The neuronal cytoskeleton is at risk after mild and moderate brain injury

Kathryn E. Saatman, David I. Graham, Tracy K. Mcintosh

Research output: Contribution to journalArticlepeer-review

110 Scopus citations


Recent studies have described alterations in cytoskeletal proteins such as microtubule-associated protein 2 (MAP-2) and neurofilament (NF) resulting from moderate and severe experimental brain injury; however, few have investigated the consequences of mild injury, which is associated clinically and experimentally with cognitive dysfunction and neuronal damage. To contrast cytoskeletal changes within 7 days following mild injury with those following moderate injury, we subjected anesthetized, adult rats to mild (1.1-1.3 atm) or moderate (2.3-2.5 atm) lateral fluid percussion brain injury or sham injury. Rats were sacrificed at 6 h (n = 4 mild; n = 4 moderate; n = 2 sham), 24 h (n = 4 mild; n = 4 moderate; n = 1 sham), or 7 days (n = 5 mild; n = 4 moderate; n = 1 sham) following injury, and immunohistochemistry was performed for MAP-2 and NF. Both mild and moderate injury produced notable cytoskeletal changes in multiple brain regions; however, mild injury generally resulted in a lesser degree of MAP-2 and NF loss over a smaller spatial extent. When compared to moderately injured animals, animals subjected to mild injury showed substantially delayed MAP-2 and NF alterations within the cortex and hippocampal dentate gyrus and no evidence of MAP-2 loss in the hippocampal CA3 region. While mild and moderate injury resulted for the most part in similar patterns of axonal injury, tissue tears in the fimbria and loss of NF immunoreactivity in regions containing injured axons were only observed following moderate injury. Elucidating the effects of modulating injury severity may yield insight into the mechanisms involved in traumatic damage to the cytoskeleton and guide future treatment strategies.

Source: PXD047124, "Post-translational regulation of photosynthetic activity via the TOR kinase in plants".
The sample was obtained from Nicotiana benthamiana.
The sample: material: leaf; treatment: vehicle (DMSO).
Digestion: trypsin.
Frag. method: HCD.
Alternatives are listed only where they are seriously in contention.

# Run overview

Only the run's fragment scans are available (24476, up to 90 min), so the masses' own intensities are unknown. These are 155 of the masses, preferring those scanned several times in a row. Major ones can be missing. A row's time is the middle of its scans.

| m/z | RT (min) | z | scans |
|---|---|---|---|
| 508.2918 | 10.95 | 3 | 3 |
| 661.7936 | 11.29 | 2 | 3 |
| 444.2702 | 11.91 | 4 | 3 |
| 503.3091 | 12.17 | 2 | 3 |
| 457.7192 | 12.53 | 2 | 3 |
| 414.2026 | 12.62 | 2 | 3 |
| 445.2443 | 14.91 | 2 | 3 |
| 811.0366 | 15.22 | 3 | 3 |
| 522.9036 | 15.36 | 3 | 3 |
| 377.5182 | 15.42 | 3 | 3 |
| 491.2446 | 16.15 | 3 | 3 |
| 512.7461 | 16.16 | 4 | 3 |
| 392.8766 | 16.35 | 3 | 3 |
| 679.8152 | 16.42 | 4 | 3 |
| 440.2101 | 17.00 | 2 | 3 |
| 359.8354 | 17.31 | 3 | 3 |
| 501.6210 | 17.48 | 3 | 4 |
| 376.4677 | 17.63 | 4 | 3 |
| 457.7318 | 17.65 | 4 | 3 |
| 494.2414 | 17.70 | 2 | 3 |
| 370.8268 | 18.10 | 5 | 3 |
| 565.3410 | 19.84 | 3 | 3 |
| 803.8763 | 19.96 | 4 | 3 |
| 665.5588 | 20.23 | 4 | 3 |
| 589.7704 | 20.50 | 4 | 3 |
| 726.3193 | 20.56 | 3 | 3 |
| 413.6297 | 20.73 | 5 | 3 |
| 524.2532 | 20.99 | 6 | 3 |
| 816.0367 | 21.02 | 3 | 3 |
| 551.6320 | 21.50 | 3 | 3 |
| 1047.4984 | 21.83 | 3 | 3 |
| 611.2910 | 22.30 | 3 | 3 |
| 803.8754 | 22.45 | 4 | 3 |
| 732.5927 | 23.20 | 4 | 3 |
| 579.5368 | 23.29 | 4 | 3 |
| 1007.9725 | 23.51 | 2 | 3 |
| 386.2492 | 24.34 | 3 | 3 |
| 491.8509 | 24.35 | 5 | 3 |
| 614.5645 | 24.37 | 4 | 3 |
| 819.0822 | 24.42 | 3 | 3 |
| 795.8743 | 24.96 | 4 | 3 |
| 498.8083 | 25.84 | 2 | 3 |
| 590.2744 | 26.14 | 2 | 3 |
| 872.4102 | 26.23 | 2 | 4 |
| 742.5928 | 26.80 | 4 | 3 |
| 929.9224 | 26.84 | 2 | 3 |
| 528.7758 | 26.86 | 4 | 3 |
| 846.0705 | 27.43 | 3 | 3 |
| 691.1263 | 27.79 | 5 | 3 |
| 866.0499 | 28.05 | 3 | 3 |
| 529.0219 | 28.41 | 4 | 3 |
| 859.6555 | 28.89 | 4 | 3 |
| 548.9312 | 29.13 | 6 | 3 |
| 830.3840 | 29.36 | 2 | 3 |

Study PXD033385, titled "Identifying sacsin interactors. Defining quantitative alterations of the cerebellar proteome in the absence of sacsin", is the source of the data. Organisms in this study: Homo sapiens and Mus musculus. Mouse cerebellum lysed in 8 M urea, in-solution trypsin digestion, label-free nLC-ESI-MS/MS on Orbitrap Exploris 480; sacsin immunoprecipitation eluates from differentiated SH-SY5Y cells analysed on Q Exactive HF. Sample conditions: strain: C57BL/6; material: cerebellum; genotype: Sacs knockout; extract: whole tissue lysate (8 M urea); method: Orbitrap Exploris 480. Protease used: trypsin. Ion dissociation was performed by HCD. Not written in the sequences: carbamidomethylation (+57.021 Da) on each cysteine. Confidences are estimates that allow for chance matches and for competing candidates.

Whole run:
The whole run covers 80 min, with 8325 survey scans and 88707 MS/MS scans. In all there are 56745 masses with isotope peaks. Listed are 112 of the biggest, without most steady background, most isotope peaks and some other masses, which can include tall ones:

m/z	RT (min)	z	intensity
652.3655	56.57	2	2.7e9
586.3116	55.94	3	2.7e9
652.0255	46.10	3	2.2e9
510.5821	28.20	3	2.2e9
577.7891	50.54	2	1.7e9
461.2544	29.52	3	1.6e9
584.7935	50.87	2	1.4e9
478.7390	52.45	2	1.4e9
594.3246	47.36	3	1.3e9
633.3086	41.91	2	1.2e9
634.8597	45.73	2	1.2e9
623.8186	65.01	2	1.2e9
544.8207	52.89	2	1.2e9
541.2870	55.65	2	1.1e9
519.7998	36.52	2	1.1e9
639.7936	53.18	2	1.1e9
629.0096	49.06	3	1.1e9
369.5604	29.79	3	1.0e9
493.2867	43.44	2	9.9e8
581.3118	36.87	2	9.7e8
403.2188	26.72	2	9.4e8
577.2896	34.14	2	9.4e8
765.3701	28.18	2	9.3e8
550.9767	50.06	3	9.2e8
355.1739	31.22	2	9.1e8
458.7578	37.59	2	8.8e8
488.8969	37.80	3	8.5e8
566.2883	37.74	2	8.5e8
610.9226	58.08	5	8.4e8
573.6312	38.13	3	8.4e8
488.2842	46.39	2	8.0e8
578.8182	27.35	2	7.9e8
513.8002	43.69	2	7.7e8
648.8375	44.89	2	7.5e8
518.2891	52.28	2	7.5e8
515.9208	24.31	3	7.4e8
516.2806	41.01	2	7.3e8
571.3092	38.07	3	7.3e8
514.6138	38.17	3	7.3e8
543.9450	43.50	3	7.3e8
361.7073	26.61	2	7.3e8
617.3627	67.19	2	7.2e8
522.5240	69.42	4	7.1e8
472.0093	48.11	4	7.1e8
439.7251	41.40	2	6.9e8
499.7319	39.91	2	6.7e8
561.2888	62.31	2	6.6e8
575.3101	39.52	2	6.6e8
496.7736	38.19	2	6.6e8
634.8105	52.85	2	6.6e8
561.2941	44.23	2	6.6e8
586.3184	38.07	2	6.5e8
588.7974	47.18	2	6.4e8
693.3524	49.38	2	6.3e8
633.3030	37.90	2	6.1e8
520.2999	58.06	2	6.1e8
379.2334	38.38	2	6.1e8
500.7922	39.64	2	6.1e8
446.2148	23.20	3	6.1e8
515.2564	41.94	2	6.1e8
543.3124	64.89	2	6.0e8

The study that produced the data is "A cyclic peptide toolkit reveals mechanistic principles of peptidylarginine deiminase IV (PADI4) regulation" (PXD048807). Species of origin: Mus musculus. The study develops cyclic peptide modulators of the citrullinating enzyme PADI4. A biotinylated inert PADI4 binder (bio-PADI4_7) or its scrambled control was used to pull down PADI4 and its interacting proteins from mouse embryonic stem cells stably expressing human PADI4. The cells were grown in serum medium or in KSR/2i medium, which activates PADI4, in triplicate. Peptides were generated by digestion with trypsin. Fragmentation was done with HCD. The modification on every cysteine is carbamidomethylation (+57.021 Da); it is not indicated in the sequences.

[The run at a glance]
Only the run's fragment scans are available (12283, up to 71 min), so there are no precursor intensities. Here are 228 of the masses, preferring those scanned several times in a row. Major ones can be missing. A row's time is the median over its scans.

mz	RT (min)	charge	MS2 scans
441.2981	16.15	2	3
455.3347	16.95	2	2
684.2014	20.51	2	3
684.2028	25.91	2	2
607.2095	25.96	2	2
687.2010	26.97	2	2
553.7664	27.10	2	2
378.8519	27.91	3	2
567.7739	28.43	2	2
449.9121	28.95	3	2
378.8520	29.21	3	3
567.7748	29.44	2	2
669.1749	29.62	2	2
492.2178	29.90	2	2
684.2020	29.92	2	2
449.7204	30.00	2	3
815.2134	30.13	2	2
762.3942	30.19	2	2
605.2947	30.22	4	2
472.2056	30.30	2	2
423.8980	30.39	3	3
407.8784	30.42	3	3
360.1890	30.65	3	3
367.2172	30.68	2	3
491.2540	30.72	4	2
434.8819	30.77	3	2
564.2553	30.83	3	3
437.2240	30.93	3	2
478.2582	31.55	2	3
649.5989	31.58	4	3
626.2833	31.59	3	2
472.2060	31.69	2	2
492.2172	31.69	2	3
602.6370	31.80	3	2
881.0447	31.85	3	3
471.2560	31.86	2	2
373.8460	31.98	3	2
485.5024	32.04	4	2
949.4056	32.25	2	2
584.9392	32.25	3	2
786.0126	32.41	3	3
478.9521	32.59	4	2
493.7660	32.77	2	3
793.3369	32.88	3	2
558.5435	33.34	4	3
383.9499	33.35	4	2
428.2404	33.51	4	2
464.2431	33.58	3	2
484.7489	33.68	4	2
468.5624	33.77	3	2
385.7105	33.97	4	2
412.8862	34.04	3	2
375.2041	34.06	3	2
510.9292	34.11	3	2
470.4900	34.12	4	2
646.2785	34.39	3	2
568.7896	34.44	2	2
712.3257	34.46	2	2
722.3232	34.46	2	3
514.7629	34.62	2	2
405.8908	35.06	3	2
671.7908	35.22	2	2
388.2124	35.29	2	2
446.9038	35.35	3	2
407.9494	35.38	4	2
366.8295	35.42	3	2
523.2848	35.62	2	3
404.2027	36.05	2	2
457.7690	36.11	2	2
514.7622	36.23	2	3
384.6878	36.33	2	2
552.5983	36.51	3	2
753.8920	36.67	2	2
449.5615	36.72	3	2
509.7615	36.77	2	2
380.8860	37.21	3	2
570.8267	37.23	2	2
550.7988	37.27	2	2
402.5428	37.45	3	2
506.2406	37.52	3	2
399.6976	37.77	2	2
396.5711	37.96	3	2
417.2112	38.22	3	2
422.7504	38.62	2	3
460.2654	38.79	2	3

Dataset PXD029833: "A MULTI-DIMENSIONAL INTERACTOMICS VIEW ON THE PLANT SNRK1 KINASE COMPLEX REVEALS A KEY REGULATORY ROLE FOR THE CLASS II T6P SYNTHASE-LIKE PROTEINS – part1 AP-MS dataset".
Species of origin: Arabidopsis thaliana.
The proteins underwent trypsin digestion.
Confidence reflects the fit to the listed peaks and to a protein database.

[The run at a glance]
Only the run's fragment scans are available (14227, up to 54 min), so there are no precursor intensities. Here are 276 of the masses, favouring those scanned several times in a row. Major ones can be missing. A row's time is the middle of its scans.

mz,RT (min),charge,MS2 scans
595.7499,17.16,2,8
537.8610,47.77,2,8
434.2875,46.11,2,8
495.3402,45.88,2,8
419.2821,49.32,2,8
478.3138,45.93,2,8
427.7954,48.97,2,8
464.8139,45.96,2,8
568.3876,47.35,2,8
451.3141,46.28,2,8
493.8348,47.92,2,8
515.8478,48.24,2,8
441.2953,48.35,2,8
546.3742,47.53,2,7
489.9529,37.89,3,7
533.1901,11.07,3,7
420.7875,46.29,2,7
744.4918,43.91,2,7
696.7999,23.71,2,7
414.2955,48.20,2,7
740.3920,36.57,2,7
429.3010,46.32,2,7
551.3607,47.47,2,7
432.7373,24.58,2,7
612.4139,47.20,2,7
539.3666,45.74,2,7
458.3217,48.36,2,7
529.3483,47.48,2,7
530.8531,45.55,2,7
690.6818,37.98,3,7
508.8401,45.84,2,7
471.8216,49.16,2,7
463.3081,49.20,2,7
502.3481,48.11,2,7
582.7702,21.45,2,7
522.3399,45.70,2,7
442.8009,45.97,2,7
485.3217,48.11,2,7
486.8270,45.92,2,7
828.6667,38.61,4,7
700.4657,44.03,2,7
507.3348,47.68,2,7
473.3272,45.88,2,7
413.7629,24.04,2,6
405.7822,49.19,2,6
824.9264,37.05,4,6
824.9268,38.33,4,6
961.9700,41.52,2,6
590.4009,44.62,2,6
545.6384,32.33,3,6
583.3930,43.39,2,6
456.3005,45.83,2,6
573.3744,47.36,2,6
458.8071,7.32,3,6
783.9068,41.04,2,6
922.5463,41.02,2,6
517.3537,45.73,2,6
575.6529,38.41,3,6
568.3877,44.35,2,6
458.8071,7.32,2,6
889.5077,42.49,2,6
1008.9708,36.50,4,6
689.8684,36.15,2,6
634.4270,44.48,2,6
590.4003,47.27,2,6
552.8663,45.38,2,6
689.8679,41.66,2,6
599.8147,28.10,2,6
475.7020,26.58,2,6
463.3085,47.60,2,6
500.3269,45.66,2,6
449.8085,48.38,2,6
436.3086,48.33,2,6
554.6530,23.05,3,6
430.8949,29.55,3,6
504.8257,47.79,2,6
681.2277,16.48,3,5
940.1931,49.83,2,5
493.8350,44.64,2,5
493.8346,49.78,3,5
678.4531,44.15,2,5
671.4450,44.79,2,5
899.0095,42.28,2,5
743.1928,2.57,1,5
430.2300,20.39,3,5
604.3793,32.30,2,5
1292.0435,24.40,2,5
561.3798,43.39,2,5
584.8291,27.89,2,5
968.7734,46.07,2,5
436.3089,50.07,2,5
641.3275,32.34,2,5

Original languageEnglish
Pages (from-to)1047-1058
Number of pages12
JournalJournal of Neurotrauma
Issue number12
StatePublished - Dec 1998


  • Axonal injury
  • Calpain
  • Cytoskeleton
  • Microtubule-associated protein- 2
  • Neurofilament
  • Proteolysis
  • Traumatic brain injury

ASJC Scopus subject areas

  • Clinical Neurology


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